Many male and female photographers place their lives on the line each day around the globe. These war photographers go out to report conflicts, battles and skirmishes. And to bring news to the public.
Without these brave photographers, many issues may never have come to light.
Here are 10 of the best war photographers whose work you should know.
10. Roger Fenton
Roger Fenton, (28 March 1819 – 8 August 1869) was a British photographer. He was noted as one of the first war photographers. After graduating with an arts degree he gained a keen interest in new technology. At the time, new technology meant photography.
Between 1851/52, he began photographing and exhibiting his own images. From there, he became a leading British photographer. He was a founding member of the Royal Photographic Society.
In 1854, London print publisher Thomas Agnew & Sons commissioned him to document events occurring in Crimea. He became one of a handful of photographers to cover the Crimean war.
The equipment at the time was large and cumbersome. For him to photograph anything, he needed a horse-drawn cart and an assistant capturing via long exposure.
Because of these limitations, he was only able to capture posed images of stationary objects. He captured the landscapes as he wanted to avoid photographing dead or mutilated bodies.
The below image is of ‘The Valley of the Shadow of Death’, named so after the Charge of the Light Brigade and the poem by Tennyson.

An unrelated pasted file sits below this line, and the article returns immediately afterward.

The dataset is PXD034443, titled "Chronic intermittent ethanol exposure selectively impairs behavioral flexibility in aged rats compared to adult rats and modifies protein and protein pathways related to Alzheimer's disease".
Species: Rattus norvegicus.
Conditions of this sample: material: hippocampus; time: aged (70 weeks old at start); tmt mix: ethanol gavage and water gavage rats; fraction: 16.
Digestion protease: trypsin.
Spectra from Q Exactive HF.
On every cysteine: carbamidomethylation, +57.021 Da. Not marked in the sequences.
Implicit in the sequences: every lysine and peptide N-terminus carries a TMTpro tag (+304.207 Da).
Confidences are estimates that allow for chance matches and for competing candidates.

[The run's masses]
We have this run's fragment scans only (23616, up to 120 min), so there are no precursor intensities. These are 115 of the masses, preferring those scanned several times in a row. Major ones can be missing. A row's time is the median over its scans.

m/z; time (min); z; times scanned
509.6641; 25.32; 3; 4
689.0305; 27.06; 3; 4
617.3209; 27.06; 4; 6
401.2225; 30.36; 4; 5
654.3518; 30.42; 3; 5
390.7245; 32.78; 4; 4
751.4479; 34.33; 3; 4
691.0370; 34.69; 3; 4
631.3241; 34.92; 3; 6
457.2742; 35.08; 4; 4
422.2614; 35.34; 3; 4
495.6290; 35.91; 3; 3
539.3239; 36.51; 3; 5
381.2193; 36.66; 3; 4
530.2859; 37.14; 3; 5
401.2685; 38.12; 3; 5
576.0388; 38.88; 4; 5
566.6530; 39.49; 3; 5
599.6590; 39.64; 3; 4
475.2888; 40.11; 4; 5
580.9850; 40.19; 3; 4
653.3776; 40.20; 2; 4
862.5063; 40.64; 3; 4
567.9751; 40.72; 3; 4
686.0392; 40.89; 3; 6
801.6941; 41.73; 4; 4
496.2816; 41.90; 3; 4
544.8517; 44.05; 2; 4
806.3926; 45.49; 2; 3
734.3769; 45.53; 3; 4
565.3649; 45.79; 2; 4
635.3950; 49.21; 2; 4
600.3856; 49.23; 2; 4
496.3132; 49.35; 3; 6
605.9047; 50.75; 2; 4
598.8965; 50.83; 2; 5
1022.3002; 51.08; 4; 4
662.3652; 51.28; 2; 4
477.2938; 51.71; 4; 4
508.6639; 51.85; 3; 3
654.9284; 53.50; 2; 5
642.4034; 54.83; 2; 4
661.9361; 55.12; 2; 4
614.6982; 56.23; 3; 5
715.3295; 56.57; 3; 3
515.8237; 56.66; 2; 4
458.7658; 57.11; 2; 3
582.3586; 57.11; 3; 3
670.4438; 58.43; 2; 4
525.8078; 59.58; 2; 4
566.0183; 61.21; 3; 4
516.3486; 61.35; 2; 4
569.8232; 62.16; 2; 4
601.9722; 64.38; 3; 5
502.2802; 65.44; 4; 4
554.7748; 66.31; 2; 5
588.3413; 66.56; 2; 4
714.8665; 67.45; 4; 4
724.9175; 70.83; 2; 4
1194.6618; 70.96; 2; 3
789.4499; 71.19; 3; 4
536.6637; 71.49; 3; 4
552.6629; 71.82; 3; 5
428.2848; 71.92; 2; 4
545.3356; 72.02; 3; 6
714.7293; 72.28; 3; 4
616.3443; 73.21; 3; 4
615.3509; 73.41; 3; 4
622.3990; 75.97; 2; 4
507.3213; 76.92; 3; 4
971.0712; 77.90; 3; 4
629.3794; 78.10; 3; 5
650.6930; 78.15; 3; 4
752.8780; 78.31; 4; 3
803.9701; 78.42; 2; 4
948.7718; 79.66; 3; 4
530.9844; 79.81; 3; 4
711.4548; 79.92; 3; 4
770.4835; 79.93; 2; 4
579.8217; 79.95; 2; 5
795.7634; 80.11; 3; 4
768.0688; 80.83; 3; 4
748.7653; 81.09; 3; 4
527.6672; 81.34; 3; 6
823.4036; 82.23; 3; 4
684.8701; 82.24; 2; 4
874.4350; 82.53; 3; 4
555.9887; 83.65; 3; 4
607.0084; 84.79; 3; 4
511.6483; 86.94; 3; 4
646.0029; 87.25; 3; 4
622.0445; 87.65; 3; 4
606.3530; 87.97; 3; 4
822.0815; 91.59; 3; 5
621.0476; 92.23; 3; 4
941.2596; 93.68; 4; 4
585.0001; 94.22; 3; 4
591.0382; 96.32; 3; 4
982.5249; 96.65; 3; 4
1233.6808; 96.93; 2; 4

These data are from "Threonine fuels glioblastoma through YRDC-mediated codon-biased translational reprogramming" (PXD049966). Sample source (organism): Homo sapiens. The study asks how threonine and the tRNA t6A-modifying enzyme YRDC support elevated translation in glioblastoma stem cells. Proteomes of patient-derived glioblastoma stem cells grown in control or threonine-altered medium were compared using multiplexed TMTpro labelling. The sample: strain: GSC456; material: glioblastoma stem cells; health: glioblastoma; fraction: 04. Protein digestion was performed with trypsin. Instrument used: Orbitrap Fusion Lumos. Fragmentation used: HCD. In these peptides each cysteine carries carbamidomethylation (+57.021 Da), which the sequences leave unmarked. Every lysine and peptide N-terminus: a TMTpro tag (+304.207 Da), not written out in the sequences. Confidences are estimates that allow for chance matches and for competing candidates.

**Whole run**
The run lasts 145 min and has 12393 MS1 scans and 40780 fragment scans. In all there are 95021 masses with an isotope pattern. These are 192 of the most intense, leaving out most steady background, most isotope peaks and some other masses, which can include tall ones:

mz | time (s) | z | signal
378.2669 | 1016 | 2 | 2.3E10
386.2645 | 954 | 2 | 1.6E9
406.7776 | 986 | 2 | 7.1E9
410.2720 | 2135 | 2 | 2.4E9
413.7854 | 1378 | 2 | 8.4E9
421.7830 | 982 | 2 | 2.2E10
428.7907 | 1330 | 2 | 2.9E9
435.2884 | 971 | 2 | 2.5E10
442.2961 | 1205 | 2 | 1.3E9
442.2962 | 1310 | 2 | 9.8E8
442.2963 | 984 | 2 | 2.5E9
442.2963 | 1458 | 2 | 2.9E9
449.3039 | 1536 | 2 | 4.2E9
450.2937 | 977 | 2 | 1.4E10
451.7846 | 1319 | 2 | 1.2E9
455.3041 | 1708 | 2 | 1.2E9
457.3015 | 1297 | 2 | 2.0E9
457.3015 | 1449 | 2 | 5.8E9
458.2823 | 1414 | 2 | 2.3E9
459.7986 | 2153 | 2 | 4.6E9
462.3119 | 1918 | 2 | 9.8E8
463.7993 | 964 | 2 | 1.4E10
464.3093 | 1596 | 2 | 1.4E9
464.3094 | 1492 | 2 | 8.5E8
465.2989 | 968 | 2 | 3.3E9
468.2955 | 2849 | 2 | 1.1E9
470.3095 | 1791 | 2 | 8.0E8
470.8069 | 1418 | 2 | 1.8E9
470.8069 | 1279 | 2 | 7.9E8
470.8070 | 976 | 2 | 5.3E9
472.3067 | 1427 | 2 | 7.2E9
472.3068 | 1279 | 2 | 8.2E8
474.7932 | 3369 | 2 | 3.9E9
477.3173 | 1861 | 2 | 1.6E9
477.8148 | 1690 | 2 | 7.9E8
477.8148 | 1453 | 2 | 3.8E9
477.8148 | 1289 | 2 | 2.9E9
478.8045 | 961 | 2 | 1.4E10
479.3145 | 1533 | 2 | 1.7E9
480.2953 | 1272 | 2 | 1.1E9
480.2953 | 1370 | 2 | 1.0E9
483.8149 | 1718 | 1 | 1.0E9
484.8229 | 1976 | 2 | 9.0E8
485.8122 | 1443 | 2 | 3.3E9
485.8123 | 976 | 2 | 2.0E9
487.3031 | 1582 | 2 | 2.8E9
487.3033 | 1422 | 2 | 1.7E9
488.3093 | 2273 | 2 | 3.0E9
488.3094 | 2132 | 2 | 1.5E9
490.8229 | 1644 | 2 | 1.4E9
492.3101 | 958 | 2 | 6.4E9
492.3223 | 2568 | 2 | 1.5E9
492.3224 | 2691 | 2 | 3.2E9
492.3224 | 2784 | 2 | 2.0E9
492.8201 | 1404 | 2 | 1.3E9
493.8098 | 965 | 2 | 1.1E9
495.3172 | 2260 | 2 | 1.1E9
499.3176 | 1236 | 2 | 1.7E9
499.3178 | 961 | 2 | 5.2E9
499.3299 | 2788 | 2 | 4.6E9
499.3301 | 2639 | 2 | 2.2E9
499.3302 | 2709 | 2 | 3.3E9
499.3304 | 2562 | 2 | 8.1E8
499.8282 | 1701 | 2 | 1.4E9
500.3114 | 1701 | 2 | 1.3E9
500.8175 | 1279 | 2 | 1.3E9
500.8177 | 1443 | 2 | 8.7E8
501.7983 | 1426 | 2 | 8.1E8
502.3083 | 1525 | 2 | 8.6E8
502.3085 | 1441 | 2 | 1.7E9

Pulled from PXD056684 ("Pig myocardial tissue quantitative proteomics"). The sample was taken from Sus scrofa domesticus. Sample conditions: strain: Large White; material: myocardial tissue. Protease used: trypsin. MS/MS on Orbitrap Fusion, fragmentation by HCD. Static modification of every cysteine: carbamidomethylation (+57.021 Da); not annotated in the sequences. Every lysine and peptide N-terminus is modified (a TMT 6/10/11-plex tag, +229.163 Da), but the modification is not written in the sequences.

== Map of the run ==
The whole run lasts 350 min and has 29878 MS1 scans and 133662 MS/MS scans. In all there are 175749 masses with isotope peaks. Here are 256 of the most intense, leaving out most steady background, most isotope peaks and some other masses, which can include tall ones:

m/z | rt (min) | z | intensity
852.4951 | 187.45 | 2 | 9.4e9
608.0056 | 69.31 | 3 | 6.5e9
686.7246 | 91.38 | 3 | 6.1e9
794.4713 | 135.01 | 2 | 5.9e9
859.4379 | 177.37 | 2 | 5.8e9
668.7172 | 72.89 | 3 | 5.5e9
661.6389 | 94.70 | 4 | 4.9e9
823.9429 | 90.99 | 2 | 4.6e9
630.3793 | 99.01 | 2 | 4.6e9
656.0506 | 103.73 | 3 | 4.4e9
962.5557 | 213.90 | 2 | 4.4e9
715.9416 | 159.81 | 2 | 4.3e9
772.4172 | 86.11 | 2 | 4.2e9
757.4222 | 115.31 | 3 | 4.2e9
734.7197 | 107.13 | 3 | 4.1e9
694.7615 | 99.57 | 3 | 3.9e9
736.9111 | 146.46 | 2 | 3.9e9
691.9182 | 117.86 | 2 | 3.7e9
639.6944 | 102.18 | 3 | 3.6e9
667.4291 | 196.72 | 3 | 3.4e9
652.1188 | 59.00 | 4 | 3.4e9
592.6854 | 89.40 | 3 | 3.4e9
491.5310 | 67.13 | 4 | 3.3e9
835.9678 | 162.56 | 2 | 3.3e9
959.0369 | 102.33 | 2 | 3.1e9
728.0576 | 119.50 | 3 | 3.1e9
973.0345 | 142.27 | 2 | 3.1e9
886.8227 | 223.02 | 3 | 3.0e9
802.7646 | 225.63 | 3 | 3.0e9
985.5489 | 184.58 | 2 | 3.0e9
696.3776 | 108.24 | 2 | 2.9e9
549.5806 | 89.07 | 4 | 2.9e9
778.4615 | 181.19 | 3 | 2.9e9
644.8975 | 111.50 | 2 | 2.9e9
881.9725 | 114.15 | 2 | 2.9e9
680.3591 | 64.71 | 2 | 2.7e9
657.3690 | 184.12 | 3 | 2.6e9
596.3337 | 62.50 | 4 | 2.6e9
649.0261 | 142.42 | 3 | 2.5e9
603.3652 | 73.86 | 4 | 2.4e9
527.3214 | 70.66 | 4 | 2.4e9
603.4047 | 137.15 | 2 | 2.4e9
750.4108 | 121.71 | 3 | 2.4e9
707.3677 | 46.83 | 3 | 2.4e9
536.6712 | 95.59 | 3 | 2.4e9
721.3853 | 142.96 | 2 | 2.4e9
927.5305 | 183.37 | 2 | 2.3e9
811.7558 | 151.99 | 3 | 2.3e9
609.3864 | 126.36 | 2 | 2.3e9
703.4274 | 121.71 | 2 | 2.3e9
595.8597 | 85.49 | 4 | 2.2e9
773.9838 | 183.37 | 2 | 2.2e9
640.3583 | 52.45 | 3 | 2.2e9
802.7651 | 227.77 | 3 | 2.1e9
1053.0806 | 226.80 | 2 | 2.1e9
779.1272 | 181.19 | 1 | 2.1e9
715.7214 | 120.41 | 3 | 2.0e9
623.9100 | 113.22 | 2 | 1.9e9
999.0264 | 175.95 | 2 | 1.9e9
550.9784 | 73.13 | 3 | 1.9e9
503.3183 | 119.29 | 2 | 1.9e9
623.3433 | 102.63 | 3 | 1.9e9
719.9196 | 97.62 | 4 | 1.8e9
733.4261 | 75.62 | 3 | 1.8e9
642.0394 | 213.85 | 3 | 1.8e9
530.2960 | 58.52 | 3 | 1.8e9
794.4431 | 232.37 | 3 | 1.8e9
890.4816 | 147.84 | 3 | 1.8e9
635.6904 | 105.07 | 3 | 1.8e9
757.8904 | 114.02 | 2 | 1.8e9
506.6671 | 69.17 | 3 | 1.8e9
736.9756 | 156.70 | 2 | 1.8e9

He didn’t gain much commercial success with these images. After returning to Britain, he travelled across the country, recording landscapes.
9. Nick Ut
Nick Ut (Huỳnh Công Út; 29 March 1951) is a Vietnamese/American photographer. He worked for Associated Press, out of Los Angeles. He won the 1973 World Press Photo of the Year for “The Terror of War”.
This image depicts children in flight from a napalm bombing during the Vietnam War. One of his images is iconic for the Vietnamese conflict, where we see a naked 9-year old girl running toward the camera.
The debated image came under fire as the girl is shown naked. Nick Ut did help the girl and get her to a hospital before delivering the film. This goes to show how much war photographers actually help the people they photograph.
On the 40th anniversary of that Pulitzer Prize-winning photo, Leica inducted him into the Hall of Fame. This was for his contributions to photojournalism.
Nick Ut began capturing images for AP when he was 16 years old. He joined after his brother, another AP photographer, died while covering the conflict.
He continued to work for AP, covering Tokyo, South Korea and Hanoi. And he retired in 2017.
Margaret Bourke-White (14 June 1904 – 27 August 1971) was the first female war correspondent. She was also the first woman allowed to work in combat zones during World War II.
In 1941, she travelled to the Soviet Union when Germany broke its non-aggression pact. She was the only foreign photographer in Moscow when German forces invaded. She took refuge in the U.S. Embassy. And captured the ensuing firestorms on camera.
As the war progressed, she left for North Africa alongside the U.S. Army Air Force. After that, she joined the U.S. Army in Italy and later, Germany. She came under fire many times in Italy.
Her interest in photography started as a hobby. Her father supported her as he had an interest in old cameras. After her father’s death, she left her Herpetology studies. She bounced around a few different colleges before graduating from Cornell.